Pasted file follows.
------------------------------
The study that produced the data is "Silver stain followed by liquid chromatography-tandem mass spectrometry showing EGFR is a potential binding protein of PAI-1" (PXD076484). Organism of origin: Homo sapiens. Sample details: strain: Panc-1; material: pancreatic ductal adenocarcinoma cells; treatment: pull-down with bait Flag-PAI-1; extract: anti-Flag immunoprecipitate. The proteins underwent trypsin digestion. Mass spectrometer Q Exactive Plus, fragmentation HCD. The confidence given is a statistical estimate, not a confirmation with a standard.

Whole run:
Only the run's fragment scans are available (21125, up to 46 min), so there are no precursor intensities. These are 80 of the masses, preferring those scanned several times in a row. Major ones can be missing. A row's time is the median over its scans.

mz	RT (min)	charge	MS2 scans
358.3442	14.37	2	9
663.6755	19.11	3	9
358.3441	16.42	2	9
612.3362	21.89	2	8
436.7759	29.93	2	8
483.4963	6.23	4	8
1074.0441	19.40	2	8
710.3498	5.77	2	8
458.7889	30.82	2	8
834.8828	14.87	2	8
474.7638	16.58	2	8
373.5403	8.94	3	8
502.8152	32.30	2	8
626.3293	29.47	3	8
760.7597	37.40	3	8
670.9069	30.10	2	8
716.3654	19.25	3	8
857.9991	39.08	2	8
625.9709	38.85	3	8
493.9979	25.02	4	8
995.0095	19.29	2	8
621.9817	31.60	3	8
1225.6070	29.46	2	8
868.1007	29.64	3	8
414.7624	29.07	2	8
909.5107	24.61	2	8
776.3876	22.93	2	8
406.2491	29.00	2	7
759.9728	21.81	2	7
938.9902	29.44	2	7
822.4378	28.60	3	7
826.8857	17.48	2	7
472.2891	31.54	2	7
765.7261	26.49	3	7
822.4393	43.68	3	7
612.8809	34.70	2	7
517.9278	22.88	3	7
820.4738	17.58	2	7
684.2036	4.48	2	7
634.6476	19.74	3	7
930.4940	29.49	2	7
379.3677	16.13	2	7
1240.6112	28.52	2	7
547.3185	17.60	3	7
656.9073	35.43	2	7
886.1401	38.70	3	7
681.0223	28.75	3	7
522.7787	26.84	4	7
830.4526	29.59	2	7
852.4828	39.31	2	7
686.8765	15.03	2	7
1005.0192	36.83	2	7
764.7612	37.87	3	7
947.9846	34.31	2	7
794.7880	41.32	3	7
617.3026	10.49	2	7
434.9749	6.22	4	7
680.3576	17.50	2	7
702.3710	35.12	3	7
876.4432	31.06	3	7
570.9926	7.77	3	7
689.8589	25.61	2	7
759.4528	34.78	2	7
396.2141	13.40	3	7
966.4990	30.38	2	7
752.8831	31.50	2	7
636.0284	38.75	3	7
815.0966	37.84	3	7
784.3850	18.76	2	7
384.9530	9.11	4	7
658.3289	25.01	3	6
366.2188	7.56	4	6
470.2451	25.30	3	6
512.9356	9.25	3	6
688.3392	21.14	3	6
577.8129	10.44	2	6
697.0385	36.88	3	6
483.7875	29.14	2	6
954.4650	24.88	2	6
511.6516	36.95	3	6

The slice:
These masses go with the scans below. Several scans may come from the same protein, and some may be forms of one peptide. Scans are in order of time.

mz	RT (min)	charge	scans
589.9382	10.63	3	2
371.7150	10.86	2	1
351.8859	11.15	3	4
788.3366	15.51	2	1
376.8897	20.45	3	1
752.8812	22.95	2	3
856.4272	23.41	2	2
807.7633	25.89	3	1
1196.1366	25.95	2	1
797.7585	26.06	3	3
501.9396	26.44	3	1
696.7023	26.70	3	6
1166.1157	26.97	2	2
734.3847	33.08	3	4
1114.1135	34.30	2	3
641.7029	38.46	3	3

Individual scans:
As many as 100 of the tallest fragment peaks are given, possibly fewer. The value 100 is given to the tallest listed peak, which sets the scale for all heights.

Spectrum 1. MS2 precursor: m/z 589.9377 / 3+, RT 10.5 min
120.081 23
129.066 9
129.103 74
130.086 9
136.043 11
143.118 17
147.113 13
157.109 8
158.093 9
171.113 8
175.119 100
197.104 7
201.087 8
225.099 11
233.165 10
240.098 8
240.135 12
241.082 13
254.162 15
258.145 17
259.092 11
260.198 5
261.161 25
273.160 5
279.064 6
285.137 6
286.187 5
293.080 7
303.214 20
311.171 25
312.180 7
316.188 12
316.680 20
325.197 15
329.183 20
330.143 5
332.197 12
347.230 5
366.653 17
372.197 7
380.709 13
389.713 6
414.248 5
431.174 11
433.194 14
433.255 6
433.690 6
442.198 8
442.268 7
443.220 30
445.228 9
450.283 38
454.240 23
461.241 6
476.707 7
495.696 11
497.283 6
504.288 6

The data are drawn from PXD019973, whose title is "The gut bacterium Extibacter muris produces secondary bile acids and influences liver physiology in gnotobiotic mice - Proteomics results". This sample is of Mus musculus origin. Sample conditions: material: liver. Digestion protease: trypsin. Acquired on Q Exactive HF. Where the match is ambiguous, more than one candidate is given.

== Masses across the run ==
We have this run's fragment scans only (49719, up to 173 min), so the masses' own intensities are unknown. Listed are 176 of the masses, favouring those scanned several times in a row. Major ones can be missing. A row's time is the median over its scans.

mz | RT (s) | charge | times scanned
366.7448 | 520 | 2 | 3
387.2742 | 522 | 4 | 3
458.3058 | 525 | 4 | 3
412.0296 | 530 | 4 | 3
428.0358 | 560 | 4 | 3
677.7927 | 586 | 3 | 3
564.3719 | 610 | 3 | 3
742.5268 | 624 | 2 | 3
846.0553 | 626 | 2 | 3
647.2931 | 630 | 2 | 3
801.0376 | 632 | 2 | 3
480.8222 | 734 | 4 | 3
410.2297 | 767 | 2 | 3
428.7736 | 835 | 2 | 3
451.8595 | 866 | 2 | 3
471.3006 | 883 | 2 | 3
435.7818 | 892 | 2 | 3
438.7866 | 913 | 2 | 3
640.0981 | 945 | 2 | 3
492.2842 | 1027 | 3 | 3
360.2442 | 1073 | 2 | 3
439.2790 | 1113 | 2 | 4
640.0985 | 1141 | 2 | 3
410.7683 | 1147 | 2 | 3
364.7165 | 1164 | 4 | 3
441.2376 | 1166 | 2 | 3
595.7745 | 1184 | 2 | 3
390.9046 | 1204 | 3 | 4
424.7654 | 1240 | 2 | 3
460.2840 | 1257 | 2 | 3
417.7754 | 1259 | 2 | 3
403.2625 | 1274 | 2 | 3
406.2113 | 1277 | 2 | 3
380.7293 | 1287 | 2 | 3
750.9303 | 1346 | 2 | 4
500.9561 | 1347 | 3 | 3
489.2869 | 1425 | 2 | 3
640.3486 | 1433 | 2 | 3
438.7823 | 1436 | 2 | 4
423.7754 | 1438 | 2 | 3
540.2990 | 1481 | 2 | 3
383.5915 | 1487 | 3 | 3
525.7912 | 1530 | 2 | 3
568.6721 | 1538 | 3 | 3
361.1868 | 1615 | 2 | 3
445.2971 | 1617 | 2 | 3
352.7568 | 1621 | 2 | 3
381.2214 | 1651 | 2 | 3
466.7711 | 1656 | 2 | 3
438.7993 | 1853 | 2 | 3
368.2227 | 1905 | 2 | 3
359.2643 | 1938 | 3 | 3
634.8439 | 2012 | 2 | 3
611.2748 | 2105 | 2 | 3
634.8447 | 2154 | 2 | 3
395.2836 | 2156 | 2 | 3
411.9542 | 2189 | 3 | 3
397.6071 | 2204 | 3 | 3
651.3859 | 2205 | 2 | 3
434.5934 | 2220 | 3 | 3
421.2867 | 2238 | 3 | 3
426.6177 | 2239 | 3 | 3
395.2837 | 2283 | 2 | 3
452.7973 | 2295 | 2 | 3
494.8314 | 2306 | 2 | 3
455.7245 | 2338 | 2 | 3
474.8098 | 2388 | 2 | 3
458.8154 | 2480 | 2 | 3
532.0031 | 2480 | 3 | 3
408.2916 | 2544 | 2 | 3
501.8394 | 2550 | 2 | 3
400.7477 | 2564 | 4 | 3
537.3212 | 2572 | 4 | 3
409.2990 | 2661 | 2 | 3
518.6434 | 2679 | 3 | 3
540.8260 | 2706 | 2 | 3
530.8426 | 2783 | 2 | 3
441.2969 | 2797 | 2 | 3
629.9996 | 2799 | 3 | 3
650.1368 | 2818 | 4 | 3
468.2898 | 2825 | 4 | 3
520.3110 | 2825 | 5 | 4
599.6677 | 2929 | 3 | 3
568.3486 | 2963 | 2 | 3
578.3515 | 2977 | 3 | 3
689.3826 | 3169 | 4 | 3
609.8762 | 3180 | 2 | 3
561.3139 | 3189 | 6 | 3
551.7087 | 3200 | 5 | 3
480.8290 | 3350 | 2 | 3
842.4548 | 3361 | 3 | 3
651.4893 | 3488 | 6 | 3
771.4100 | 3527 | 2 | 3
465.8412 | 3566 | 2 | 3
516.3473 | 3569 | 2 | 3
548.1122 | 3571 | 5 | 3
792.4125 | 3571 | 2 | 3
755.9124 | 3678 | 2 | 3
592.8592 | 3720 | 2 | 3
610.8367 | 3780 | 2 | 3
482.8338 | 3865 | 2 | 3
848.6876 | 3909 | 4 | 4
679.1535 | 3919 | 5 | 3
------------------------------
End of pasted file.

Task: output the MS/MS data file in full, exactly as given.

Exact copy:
The study that produced the data is "Silver stain followed by liquid chromatography-tandem mass spectrometry showing EGFR is a potential binding protein of PAI-1" (PXD076484). Organism of origin: Homo sapiens. Sample details: strain: Panc-1; material: pancreatic ductal adenocarcinoma cells; treatment: pull-down with bait Flag-PAI-1; extract: anti-Flag immunoprecipitate. The proteins underwent trypsin digestion. Mass spectrometer Q Exactive Plus, fragmentation HCD. The confidence given is a statistical estimate, not a confirmation with a standard.

Whole run:
Only the run's fragment scans are available (21125, up to 46 min), so there are no precursor intensities. These are 80 of the masses, preferring those scanned several times in a row. Major ones can be missing. A row's time is the median over its scans.

mz	RT (min)	charge	MS2 scans
358.3442	14.37	2	9
663.6755	19.11	3	9
358.3441	16.42	2	9
612.3362	21.89	2	8
436.7759	29.93	2	8
483.4963	6.23	4	8
1074.0441	19.40	2	8
710.3498	5.77	2	8
458.7889	30.82	2	8
834.8828	14.87	2	8
474.7638	16.58	2	8
373.5403	8.94	3	8
502.8152	32.30	2	8
626.3293	29.47	3	8
760.7597	37.40	3	8
670.9069	30.10	2	8
716.3654	19.25	3	8
857.9991	39.08	2	8
625.9709	38.85	3	8
493.9979	25.02	4	8
995.0095	19.29	2	8
621.9817	31.60	3	8
1225.6070	29.46	2	8
868.1007	29.64	3	8
414.7624	29.07	2	8
909.5107	24.61	2	8
776.3876	22.93	2	8
406.2491	29.00	2	7
759.9728	21.81	2	7
938.9902	29.44	2	7
822.4378	28.60	3	7
826.8857	17.48	2	7
472.2891	31.54	2	7
765.7261	26.49	3	7
822.4393	43.68	3	7
612.8809	34.70	2	7
517.9278	22.88	3	7
820.4738	17.58	2	7
684.2036	4.48	2	7
634.6476	19.74	3	7
930.4940	29.49	2	7
379.3677	16.13	2	7
1240.6112	28.52	2	7
547.3185	17.60	3	7
656.9073	35.43	2	7
886.1401	38.70	3	7
681.0223	28.75	3	7
522.7787	26.84	4	7
830.4526	29.59	2	7
852.4828	39.31	2	7
686.8765	15.03	2	7
1005.0192	36.83	2	7
764.7612	37.87	3	7
947.9846	34.31	2	7
794.7880	41.32	3	7
617.3026	10.49	2	7
434.9749	6.22	4	7
680.3576	17.50	2	7
702.3710	35.12	3	7
876.4432	31.06	3	7
570.9926	7.77	3	7
689.8589	25.61	2	7
759.4528	34.78	2	7
396.2141	13.40	3	7
966.4990	30.38	2	7
752.8831	31.50	2	7
636.0284	38.75	3	7
815.0966	37.84	3	7
784.3850	18.76	2	7
384.9530	9.11	4	7
658.3289	25.01	3	6
366.2188	7.56	4	6
470.2451	25.30	3	6
512.9356	9.25	3	6
688.3392	21.14	3	6
577.8129	10.44	2	6
697.0385	36.88	3	6
483.7875	29.14	2	6
954.4650	24.88	2	6
511.6516	36.95	3	6

The slice:
These masses go with the scans below. Several scans may come from the same protein, and some may be forms of one peptide. Scans are in order of time.

mz	RT (min)	charge	scans
589.9382	10.63	3	2
371.7150	10.86	2	1
351.8859	11.15	3	4
788.3366	15.51	2	1
376.8897	20.45	3	1
752.8812	22.95	2	3
856.4272	23.41	2	2
807.7633	25.89	3	1
1196.1366	25.95	2	1
797.7585	26.06	3	3
501.9396	26.44	3	1
696.7023	26.70	3	6
1166.1157	26.97	2	2
734.3847	33.08	3	4
1114.1135	34.30	2	3
641.7029	38.46	3	3

Individual scans:
As many as 100 of the tallest fragment peaks are given, possibly fewer. The value 100 is given to the tallest listed peak, which sets the scale for all heights.

Spectrum 1. MS2 precursor: m/z 589.9377 / 3+, RT 10.5 min
120.081 23
129.066 9
129.103 74
130.086 9
136.043 11
143.118 17
147.113 13
157.109 8
158.093 9
171.113 8
175.119 100
197.104 7
201.087 8
225.099 11
233.165 10
240.098 8
240.135 12
241.082 13
254.162 15
258.145 17
259.092 11
260.198 5
261.161 25
273.160 5
279.064 6
285.137 6
286.187 5
293.080 7
303.214 20
311.171 25
312.180 7
316.188 12
316.680 20
325.197 15
329.183 20
330.143 5
332.197 12
347.230 5
366.653 17
372.197 7
380.709 13
389.713 6
414.248 5
431.174 11
433.194 14
433.255 6
433.690 6
442.198 8
442.268 7
443.220 30
445.228 9
450.283 38
454.240 23
461.241 6
476.707 7
495.696 11
497.283 6
504.288 6

The data are drawn from PXD019973, whose title is "The gut bacterium Extibacter muris produces secondary bile acids and influences liver physiology in gnotobiotic mice - Proteomics results". This sample is of Mus musculus origin. Sample conditions: material: liver. Digestion protease: trypsin. Acquired on Q Exactive HF. Where the match is ambiguous, more than one candidate is given.

== Masses across the run ==
We have this run's fragment scans only (49719, up to 173 min), so the masses' own intensities are unknown. Listed are 176 of the masses, favouring those scanned several times in a row. Major ones can be missing. A row's time is the median over its scans.

mz | RT (s) | charge | times scanned
366.7448 | 520 | 2 | 3
387.2742 | 522 | 4 | 3
458.3058 | 525 | 4 | 3
412.0296 | 530 | 4 | 3
428.0358 | 560 | 4 | 3
677.7927 | 586 | 3 | 3
564.3719 | 610 | 3 | 3
742.5268 | 624 | 2 | 3
846.0553 | 626 | 2 | 3
647.2931 | 630 | 2 | 3
801.0376 | 632 | 2 | 3
480.8222 | 734 | 4 | 3
410.2297 | 767 | 2 | 3
428.7736 | 835 | 2 | 3
451.8595 | 866 | 2 | 3
471.3006 | 883 | 2 | 3
435.7818 | 892 | 2 | 3
438.7866 | 913 | 2 | 3
640.0981 | 945 | 2 | 3
492.2842 | 1027 | 3 | 3
360.2442 | 1073 | 2 | 3
439.2790 | 1113 | 2 | 4
640.0985 | 1141 | 2 | 3
410.7683 | 1147 | 2 | 3
364.7165 | 1164 | 4 | 3
441.2376 | 1166 | 2 | 3
595.7745 | 1184 | 2 | 3
390.9046 | 1204 | 3 | 4
424.7654 | 1240 | 2 | 3
460.2840 | 1257 | 2 | 3
417.7754 | 1259 | 2 | 3
403.2625 | 1274 | 2 | 3
406.2113 | 1277 | 2 | 3
380.7293 | 1287 | 2 | 3
750.9303 | 1346 | 2 | 4
500.9561 | 1347 | 3 | 3
489.2869 | 1425 | 2 | 3
640.3486 | 1433 | 2 | 3
438.7823 | 1436 | 2 | 4
423.7754 | 1438 | 2 | 3
540.2990 | 1481 | 2 | 3
383.5915 | 1487 | 3 | 3
525.7912 | 1530 | 2 | 3
568.6721 | 1538 | 3 | 3
361.1868 | 1615 | 2 | 3
445.2971 | 1617 | 2 | 3
352.7568 | 1621 | 2 | 3
381.2214 | 1651 | 2 | 3
466.7711 | 1656 | 2 | 3
438.7993 | 1853 | 2 | 3
368.2227 | 1905 | 2 | 3
359.2643 | 1938 | 3 | 3
634.8439 | 2012 | 2 | 3
611.2748 | 2105 | 2 | 3
634.8447 | 2154 | 2 | 3
395.2836 | 2156 | 2 | 3
411.9542 | 2189 | 3 | 3
397.6071 | 2204 | 3 | 3
651.3859 | 2205 | 2 | 3
434.5934 | 2220 | 3 | 3
421.2867 | 2238 | 3 | 3
426.6177 | 2239 | 3 | 3
395.2837 | 2283 | 2 | 3
452.7973 | 2295 | 2 | 3
494.8314 | 2306 | 2 | 3
455.7245 | 2338 | 2 | 3
474.8098 | 2388 | 2 | 3
458.8154 | 2480 | 2 | 3
532.0031 | 2480 | 3 | 3
408.2916 | 2544 | 2 | 3
501.8394 | 2550 | 2 | 3
400.7477 | 2564 | 4 | 3
537.3212 | 2572 | 4 | 3
409.2990 | 2661 | 2 | 3
518.6434 | 2679 | 3 | 3
540.8260 | 2706 | 2 | 3
530.8426 | 2783 | 2 | 3
441.2969 | 2797 | 2 | 3
629.9996 | 2799 | 3 | 3
650.1368 | 2818 | 4 | 3
468.2898 | 2825 | 4 | 3
520.3110 | 2825 | 5 | 4
599.6677 | 2929 | 3 | 3
568.3486 | 2963 | 2 | 3
578.3515 | 2977 | 3 | 3
689.3826 | 3169 | 4 | 3
609.8762 | 3180 | 2 | 3
561.3139 | 3189 | 6 | 3
551.7087 | 3200 | 5 | 3
480.8290 | 3350 | 2 | 3
842.4548 | 3361 | 3 | 3
651.4893 | 3488 | 6 | 3
771.4100 | 3527 | 2 | 3
465.8412 | 3566 | 2 | 3
516.3473 | 3569 | 2 | 3
548.1122 | 3571 | 5 | 3
792.4125 | 3571 | 2 | 3
755.9124 | 3678 | 2 | 3
592.8592 | 3720 | 2 | 3
610.8367 | 3780 | 2 | 3
482.8338 | 3865 | 2 | 3
848.6876 | 3909 | 4 | 4
679.1535 | 3919 | 5 | 3